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Affordable Care Act Regulations on Wellness Programs Released: What Employers and Employees Need to Know

By Andrew Wheeler
Director of eCommerce
CIBC of Illinois, Inc.

Like it or not, The Affordable Care Act is upon us. Many of us in the industry know that cost can be controlled in the benefits world by engaging in well-designed and implemented wellness programs for employees. We also know that it isn’t easy to get employees engaged in these initiatives, so we come up with incentives to entice (coerce) employees into addressing their health. Thankfully, there are parts of this law that are designed to encourage wellness programs in group health benefit settings, and employers need to know that there are specific limitations with these programs that will go into effect in January 2014.

Regardless of the type of wellness program, every individual in the program should have the opportunity to get the full amount of any incentive or reward regardless of any personal health factors. Keep in mind that these regulations apply to both grandfathered and non-grandfathered plans with plan years beginning on or after January 2014.

Participatory Wellness Programs
Participatory programs are wellness programs that, among other things, reimburse for the cost of health clubs, participation in monthly wellness meetings or seminars, and completing a health risk assessment. The member does not need to take further action beyond the initial action(s), and the final ACA rules tend to support these wellness programs. In essence, these types of initiatives comply with nondiscrimination requirements “as long as participation is made available to all similarly situated individuals regardless of health status.” It is important to note that there is no maximum amount of award on participatory wellness programs.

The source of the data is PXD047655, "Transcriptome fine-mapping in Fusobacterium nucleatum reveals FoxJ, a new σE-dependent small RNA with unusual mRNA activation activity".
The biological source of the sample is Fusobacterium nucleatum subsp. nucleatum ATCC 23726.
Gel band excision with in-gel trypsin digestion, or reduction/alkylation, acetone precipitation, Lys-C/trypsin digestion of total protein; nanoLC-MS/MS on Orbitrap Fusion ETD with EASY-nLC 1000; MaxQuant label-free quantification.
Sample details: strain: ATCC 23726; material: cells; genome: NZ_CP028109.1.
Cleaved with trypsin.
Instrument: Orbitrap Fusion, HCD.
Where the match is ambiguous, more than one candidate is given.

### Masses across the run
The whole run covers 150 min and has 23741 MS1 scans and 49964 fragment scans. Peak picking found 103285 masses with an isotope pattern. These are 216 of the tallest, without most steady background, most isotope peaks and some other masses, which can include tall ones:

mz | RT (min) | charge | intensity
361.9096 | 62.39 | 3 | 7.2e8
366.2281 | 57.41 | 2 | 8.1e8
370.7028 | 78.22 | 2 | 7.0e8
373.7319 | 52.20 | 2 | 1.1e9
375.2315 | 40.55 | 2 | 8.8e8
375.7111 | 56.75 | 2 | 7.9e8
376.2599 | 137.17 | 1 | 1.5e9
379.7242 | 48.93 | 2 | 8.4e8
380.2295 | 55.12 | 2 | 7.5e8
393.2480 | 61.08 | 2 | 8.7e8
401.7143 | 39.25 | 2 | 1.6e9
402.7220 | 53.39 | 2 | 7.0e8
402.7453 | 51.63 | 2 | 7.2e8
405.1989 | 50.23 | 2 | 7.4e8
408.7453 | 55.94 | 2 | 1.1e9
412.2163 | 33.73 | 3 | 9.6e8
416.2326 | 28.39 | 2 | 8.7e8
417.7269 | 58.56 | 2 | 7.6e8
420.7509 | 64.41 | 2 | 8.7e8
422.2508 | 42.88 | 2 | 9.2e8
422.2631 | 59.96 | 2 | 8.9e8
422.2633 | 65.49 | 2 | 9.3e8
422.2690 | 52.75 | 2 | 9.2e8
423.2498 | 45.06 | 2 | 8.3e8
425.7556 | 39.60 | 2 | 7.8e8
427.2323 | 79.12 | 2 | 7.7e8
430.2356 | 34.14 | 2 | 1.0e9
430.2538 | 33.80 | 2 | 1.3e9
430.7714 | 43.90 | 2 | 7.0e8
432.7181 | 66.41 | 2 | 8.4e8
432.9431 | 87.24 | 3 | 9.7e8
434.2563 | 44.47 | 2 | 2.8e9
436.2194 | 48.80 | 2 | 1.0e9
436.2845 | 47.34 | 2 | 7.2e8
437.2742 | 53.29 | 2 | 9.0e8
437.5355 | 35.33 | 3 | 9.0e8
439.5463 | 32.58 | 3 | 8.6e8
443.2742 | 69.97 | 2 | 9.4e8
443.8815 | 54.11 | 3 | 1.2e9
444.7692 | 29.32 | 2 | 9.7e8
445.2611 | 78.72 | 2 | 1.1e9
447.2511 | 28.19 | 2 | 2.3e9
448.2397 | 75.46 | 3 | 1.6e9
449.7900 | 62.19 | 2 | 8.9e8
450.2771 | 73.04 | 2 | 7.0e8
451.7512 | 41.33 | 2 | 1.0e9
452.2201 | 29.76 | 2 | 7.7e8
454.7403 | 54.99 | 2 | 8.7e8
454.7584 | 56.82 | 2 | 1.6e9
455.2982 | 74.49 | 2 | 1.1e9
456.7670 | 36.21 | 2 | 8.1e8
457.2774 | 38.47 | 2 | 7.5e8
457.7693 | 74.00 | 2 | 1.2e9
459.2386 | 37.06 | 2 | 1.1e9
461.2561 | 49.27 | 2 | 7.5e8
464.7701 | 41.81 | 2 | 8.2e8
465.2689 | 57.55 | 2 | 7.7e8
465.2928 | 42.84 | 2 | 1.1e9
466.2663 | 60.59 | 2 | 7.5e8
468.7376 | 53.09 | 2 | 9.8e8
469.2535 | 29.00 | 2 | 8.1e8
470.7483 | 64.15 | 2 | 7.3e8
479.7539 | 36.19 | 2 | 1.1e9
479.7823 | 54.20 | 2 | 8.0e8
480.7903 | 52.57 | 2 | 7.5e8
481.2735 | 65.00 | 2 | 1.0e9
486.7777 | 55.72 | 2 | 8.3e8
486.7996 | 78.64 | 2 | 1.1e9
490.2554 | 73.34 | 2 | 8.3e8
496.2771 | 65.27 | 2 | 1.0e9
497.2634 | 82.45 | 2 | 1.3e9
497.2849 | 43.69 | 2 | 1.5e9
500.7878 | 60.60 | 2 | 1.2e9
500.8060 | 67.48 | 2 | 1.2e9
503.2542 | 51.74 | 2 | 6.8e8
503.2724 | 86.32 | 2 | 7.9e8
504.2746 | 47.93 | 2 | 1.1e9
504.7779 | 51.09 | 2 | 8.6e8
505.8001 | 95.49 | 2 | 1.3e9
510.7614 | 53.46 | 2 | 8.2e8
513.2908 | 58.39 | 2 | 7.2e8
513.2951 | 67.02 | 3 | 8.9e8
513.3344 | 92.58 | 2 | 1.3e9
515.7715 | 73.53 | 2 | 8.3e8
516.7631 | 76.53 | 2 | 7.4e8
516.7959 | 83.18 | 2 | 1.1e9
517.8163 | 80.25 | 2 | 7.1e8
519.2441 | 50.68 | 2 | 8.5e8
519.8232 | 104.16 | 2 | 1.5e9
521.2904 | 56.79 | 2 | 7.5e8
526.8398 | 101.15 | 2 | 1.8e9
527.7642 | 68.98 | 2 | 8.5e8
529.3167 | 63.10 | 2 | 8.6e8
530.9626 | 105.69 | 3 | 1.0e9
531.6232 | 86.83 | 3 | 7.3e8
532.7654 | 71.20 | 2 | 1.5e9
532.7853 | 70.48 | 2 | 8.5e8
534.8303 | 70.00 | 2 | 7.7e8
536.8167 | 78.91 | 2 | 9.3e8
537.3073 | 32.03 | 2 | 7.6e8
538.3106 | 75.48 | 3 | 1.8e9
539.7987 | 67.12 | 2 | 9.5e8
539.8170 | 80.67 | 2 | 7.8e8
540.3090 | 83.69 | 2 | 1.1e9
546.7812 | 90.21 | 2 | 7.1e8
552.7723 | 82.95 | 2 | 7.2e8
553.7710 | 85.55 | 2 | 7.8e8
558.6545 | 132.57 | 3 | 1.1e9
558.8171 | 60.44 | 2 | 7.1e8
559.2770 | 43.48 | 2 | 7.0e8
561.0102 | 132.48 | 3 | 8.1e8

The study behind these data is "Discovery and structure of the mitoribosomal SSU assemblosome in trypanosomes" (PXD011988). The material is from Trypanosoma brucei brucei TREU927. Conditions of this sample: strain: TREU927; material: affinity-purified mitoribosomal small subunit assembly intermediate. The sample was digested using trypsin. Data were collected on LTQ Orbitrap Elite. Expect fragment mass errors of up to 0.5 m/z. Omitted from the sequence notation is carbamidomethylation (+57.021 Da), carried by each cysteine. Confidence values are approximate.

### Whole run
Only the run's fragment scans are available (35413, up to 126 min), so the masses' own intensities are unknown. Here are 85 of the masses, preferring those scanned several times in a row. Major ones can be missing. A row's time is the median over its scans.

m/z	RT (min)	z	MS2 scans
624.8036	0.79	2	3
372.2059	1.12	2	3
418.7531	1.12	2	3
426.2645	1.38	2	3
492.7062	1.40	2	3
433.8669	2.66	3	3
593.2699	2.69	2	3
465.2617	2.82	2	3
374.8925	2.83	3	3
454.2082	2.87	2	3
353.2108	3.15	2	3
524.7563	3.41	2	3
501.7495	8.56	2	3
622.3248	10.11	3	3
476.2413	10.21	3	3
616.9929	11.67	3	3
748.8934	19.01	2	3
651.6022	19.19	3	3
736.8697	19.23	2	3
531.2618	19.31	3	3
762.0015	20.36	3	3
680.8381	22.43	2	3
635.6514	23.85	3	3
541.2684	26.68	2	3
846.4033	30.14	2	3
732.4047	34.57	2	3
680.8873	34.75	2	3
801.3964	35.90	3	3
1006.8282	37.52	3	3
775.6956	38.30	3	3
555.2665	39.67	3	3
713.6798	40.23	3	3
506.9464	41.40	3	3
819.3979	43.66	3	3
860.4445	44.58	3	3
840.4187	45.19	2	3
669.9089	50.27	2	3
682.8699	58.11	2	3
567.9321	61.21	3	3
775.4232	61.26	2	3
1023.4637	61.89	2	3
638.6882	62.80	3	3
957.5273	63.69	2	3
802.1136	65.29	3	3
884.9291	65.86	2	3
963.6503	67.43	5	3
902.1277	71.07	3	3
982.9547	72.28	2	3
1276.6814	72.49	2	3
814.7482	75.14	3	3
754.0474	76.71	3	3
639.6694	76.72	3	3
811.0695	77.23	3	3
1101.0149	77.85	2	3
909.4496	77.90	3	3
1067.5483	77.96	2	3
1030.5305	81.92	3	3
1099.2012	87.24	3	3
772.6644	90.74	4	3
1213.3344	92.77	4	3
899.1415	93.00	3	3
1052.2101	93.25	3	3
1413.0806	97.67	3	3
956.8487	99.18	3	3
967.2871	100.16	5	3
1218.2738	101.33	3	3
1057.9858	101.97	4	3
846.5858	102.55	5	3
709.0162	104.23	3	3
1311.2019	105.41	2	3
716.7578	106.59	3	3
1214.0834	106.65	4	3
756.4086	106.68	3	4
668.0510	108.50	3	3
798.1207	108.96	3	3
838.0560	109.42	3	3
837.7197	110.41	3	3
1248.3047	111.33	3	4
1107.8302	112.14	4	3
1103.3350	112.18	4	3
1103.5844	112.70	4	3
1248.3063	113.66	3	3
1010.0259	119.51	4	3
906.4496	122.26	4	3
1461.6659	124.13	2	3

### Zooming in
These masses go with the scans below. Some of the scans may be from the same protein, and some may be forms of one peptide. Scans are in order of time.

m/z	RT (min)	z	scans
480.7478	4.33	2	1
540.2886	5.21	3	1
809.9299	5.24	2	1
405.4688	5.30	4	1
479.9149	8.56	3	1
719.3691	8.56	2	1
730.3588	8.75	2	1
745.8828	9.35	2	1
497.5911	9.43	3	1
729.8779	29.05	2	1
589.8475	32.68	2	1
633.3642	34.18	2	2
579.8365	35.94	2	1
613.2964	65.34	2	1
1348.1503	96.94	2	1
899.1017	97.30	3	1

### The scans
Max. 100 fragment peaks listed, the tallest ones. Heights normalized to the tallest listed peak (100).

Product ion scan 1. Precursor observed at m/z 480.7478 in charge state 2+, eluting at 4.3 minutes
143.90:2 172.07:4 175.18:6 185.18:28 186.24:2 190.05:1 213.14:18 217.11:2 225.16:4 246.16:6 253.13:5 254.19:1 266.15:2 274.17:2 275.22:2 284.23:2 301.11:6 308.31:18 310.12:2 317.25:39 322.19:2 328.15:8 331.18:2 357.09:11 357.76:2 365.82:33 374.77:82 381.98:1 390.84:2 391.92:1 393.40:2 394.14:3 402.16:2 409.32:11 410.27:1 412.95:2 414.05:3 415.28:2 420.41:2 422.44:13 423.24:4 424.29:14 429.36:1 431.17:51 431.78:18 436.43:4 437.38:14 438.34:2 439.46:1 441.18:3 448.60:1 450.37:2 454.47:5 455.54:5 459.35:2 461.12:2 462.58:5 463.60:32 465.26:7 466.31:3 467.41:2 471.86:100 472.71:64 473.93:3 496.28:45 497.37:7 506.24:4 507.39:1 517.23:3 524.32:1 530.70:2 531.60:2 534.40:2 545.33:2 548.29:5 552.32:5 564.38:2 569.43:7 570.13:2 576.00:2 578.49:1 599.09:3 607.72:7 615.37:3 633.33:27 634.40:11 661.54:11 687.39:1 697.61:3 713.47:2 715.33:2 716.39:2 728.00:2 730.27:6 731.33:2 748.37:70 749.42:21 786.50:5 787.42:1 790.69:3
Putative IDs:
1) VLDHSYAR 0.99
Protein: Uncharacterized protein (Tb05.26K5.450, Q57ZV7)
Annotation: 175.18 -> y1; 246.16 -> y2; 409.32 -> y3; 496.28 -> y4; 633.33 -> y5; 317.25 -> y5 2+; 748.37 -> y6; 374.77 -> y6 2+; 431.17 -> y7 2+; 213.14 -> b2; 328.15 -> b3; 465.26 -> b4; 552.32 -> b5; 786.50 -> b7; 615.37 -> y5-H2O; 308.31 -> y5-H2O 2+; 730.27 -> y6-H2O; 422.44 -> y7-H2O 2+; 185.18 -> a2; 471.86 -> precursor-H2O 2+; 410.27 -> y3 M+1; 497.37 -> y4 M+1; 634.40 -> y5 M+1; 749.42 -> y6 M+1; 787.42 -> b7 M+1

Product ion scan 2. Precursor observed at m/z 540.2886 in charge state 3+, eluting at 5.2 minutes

Health Contingent Wellness Programs
The final regulations for health contingent wellness programs, meaning those programs that require plan participants to satisfy a required standard related to a health factor in order to receive a reward, are capped at 30 percent of the total employee-only premium (50 percent if reduced tobacco use is a criterion).
Within the health contingent area, there are two separate categories that need to be considered for nondiscrimination purposes. Activity-only wellness programs require a plan participant to complete an activity (walking, diet, exercise), whereas an outcome based program requires one to attain/maintain a certain outcome (smoking, exercise, etc…). Outcome-based programs, however, require the member to achieve and maintain a particular outcome to receive the reward (smoking cessation, positive biometrics, etc….).

Non-discrimination rules apply differently depending on which program type is offered by the employer. Outcome-based programs have to offer a “Reasonable alternative standard” for achieving the reward for a broader group of participants than if an activity-based program is utilized.

Call us today for more information about wellness programs, especially ACA compliant programs geared to benefit you and your employees. It’s all part of the Solutions Approach that CIBC is known for.

Solutions….that Work!

This article is intended for informational purposes only and should not be construed as legal advice. Please consult with a legal professional for legal opinions.
To get more information on CIBC of Illinois, visit us at http://www.CIBCINC.Com or call toll free 877-936-3580.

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